EXPLAINED: How Spain wants to contain the monkeypox virus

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EXPLAINED: How Spain wants to contain the monkeypox virus
France has 277 detected cases of Monkeypox virus as of June 21, 2022. Photo: CDC handout

Spain has the second highest number of monkeypox infections in Europe, but what are Spanish authorities doing to try to stop the outbreak?


Spain's Health Ministry on Tuesday confirmed 51 monkeypox cases so far, placing the country ahead of Portugal (37) and just behind the United Kingdom (57) in terms of confirmed infections. 

It also means that Spain is currently the non-endemic country with the second highest number of monkeypox infections in the world. 

Monkeypox is not as contagious as Covid-19 and all cases in Spain so far haven't been serious, but this virus, a milder version of the eradicated human smallpox, isn’t fully understood yet. It has a fatality ratio of 3 to 6 percent according to the World Health Organisation. 


At least 160 monkeypox cases have been confirmed in May 2022 in non-African countries where the virus isn’t endemic, almost all in Europe: mostly Spain, the UK and Portugal and with single-digit cases in Austria, Belgium, France, Germany, Denmark, the Netherlands, Sweden, Italy and Switzerland.

The unprecedented outbreak of this monkeypox virus has put the international community on alert. On Monday, the European Union urged Member States to take steps to ensure positive cases, close contacts and even pets be quarantined, as this is a zoonotic virus (a virus that spreads from animals to humans).

Spain’s monkeypox protocol 

On Saturday, Spain’s Health Ministry published an early detection and prevention health protocol for the monkeypox outbreak, with health officials due to meet again on Tuesday to evaluate further measures. 

People infected with the virus in Spain should self-isolate in “separate rooms” as well as avoid physical contact and sexual relations with others “until the lesions have disappeared”, as monkeypox produces rashes with blisters as in the case of smallpox.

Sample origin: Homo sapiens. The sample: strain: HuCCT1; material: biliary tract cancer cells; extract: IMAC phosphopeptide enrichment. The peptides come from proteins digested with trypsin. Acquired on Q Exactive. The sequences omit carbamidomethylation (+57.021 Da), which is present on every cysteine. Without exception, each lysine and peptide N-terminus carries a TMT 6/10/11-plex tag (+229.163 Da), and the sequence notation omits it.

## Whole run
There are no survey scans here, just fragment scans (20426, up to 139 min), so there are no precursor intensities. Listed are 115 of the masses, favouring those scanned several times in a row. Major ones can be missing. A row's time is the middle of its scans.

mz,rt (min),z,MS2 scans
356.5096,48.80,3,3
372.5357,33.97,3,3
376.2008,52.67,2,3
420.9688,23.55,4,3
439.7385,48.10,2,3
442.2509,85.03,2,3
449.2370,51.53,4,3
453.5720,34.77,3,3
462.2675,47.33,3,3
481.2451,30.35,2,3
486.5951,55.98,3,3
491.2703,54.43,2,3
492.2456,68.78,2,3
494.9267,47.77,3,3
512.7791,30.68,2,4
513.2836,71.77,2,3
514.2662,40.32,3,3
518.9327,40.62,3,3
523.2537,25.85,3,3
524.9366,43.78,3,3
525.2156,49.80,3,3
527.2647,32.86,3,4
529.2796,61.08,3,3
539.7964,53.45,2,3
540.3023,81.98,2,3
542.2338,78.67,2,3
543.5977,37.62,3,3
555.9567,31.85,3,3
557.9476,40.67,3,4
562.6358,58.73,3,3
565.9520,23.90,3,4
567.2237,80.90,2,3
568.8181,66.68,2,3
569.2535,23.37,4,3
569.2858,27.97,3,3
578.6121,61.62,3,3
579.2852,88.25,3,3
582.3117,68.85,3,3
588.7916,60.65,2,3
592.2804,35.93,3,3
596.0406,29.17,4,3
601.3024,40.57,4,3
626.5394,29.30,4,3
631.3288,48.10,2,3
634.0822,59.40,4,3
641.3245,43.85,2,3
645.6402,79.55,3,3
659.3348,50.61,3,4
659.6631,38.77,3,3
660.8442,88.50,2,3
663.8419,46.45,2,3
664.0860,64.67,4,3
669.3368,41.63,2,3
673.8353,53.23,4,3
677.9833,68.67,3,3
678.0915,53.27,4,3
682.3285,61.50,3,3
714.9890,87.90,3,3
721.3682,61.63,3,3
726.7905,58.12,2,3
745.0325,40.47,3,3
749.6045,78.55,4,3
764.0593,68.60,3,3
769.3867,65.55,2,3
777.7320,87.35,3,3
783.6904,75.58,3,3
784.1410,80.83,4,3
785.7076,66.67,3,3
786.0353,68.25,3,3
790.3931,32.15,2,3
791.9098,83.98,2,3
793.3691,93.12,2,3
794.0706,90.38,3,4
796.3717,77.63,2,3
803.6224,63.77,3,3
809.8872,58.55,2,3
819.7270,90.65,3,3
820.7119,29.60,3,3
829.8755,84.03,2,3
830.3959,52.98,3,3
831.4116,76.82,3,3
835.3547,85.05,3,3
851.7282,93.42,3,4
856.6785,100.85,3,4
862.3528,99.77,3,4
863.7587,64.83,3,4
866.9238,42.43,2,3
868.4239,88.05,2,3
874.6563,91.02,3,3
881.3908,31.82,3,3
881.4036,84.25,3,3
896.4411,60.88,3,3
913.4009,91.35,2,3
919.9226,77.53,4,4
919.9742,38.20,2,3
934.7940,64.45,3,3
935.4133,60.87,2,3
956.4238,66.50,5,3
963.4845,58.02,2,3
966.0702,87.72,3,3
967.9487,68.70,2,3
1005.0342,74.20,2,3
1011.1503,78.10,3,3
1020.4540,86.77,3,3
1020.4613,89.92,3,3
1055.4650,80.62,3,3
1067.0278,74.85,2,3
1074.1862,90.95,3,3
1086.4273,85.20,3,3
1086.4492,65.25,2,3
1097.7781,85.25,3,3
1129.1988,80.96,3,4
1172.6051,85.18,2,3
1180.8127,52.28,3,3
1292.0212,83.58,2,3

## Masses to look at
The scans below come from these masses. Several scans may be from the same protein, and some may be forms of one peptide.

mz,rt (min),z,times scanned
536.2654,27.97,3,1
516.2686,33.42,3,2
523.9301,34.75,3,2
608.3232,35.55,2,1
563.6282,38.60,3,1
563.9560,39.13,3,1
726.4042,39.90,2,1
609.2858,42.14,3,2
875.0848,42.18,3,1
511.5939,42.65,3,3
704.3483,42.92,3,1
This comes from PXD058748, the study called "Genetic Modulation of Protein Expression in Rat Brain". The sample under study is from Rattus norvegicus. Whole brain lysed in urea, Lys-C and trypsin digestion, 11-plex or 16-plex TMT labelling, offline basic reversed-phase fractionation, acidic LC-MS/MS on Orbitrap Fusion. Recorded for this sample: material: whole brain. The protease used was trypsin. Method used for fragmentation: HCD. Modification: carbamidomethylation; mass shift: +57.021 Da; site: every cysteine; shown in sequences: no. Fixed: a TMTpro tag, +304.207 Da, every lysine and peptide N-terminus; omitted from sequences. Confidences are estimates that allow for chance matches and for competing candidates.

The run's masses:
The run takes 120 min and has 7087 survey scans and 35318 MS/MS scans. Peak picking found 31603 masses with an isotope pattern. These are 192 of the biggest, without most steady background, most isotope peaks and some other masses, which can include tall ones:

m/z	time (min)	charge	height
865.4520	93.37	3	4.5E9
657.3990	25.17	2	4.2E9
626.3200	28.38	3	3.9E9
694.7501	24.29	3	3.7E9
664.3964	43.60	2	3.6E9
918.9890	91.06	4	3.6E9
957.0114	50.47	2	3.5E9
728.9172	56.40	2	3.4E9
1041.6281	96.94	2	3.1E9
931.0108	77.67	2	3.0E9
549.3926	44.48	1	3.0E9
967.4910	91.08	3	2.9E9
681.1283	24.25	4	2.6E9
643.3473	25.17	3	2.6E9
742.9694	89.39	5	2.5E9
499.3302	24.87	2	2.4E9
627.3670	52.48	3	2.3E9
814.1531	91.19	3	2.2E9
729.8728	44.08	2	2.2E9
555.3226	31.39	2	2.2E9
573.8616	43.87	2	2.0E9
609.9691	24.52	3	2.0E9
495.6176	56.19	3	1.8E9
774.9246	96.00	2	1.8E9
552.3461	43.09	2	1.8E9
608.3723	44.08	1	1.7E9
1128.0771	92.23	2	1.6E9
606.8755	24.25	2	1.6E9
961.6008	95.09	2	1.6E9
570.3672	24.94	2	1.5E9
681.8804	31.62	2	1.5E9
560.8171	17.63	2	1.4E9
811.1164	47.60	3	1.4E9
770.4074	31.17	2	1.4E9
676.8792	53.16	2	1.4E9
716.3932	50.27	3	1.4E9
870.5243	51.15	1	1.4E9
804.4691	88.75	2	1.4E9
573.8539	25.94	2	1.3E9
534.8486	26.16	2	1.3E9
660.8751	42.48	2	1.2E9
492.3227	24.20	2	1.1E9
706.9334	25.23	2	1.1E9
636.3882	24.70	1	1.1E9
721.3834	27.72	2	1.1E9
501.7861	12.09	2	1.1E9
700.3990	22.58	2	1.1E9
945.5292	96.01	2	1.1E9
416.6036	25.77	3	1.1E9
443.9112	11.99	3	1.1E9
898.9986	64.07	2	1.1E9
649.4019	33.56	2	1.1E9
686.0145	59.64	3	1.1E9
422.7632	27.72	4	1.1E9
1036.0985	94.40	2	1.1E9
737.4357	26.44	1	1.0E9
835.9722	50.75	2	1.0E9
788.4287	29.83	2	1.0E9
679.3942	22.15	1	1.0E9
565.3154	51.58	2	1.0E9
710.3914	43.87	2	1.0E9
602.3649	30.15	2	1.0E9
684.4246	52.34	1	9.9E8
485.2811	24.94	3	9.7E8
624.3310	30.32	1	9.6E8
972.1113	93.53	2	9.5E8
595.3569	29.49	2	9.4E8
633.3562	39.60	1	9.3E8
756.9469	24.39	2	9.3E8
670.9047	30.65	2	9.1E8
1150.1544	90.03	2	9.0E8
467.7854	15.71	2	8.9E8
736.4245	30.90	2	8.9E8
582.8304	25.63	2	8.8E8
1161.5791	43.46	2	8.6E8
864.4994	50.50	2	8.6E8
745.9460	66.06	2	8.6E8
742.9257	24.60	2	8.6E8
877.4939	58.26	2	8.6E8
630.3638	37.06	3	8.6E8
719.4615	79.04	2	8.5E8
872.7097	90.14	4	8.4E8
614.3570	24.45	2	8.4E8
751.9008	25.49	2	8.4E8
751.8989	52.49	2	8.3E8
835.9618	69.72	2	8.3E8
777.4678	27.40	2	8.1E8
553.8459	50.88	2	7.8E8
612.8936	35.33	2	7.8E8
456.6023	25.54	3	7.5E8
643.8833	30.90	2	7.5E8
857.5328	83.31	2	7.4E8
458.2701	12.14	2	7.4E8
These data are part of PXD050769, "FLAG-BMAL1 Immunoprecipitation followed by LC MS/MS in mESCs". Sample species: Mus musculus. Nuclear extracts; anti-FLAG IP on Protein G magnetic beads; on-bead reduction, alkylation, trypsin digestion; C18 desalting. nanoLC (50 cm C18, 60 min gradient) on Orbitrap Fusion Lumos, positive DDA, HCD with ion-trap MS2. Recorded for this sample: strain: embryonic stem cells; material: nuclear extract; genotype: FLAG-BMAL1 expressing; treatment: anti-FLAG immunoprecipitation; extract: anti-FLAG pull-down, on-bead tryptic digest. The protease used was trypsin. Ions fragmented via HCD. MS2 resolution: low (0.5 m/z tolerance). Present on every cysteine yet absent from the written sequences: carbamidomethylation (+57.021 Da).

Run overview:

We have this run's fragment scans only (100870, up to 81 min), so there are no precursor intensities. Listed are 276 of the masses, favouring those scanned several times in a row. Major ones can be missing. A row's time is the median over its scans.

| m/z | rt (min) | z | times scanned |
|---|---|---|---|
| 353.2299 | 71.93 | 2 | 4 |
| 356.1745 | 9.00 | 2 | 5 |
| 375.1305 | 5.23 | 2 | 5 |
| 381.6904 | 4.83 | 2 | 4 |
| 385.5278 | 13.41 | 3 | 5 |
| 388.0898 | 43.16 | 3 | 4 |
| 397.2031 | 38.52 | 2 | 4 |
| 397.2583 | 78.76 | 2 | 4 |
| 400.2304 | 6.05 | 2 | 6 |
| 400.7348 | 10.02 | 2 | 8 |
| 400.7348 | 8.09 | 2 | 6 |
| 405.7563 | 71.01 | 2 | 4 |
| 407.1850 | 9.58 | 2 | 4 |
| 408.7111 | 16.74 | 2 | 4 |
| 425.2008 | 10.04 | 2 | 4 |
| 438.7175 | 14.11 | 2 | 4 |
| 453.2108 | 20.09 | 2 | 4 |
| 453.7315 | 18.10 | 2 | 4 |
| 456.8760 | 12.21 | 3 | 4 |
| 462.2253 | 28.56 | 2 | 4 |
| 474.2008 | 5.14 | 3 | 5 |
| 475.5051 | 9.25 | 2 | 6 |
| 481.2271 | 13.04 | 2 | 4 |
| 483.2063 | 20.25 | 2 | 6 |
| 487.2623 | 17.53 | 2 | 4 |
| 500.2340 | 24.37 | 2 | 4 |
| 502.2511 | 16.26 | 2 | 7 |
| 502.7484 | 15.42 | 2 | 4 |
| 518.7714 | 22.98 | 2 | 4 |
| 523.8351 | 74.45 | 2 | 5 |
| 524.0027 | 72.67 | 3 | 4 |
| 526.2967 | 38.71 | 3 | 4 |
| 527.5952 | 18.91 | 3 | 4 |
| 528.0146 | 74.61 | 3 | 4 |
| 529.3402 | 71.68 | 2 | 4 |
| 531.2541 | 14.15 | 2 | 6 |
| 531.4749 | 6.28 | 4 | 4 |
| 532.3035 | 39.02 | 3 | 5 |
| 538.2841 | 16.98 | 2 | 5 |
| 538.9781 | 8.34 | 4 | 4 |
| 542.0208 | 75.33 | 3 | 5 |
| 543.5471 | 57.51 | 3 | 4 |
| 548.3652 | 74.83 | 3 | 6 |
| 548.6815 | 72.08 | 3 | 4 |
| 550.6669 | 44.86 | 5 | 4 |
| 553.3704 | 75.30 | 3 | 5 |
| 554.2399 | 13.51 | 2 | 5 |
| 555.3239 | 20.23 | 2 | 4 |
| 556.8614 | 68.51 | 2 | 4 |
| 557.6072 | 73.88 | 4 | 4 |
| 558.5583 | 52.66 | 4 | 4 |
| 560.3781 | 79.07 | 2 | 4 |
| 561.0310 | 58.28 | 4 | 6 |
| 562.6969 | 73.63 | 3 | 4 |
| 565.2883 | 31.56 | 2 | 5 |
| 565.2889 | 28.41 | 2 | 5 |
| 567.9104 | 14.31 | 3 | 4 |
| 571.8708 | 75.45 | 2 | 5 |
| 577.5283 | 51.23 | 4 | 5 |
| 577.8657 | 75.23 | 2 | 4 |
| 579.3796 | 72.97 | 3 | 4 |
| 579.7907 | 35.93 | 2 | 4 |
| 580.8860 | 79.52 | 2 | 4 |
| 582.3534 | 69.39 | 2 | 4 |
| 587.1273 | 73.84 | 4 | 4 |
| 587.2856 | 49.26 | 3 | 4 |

Spain’s action protocol also requires infected people to wear a face mask and that they have to go out to seek medical attention that they use public transport.

Recent cases of the virus in Europe are thought to have been spread through sexual activity but according to the CDC “human-to-human transmission is thought to occur primarily through large respiratory droplets”, which explains the mask requirement. Transmission via bodily fluids, lesions or through contaminated materials such as bedding is also possible.

Close contacts of positive cases in Spain do not have to quarantine but they should also "constantly" use a face mask in public, Spain’s Health Ministry writes, as well as take extra precautions and reduce social interaction.

People infected with the monkeypox virus should cover and care for their wounds and there should be adequate hand hygiene with soap or hydroalcoholic gel by members of the same household.

The Health Ministry considers close contacts to be people who have had contact with a confirmed case, "less than a metre away" from them in the same room and without a mask, or if they’ve shared clothing, bedding or other objects.

Spanish health authorities also state that infected people should "avoid contact with wild or domestic animals", in the sense that "pets must be excluded from the patient's environment".


Smallpox vaccines 

There is no EU-approved monkeypox vaccine for Spanish health authorities to purchase currently, but according to Spanish national daily El País, Spain's Health and Defence ministries are to buy 2 million vaccine doses for the traditional smallpox virus at a cost of €7.2 million. 

Vaccines for smallpox have an 85 percent effectiveness rate against monkeypox according to the WHO, as the two viruses are members of the same family.

This vaccine is not intended to be administered to the general population, but rather only to close contacts of confirmed cases if infections continue to rise.

Monkeypox, la viruela del mono in Spanish, is a rare viral infection that’s endemic to West and Central Africa, and unlike human smallpox, it hasn’t been eradicated. 

Its symptoms are similar but somewhat milder than smallpox’s: fever, headache, muscle aches, back pain, chills, exhaustion, although it also causes the lymph nodes to swell up.

Within one to three days, the patient develops a rash with blisters, often beginning on the face then spreading to other parts of the body. 

Monkeypox typically has an incubation period of six to 16 days, but it can be as long as 21 days. Once lesions have scabbed over and fallen off, the person with the virus is no longer infectious.

Although most monkeypox cases aren’t serious, up to one in ten people who contract the disease in Africa die from it, with most deaths occurring in younger age groups.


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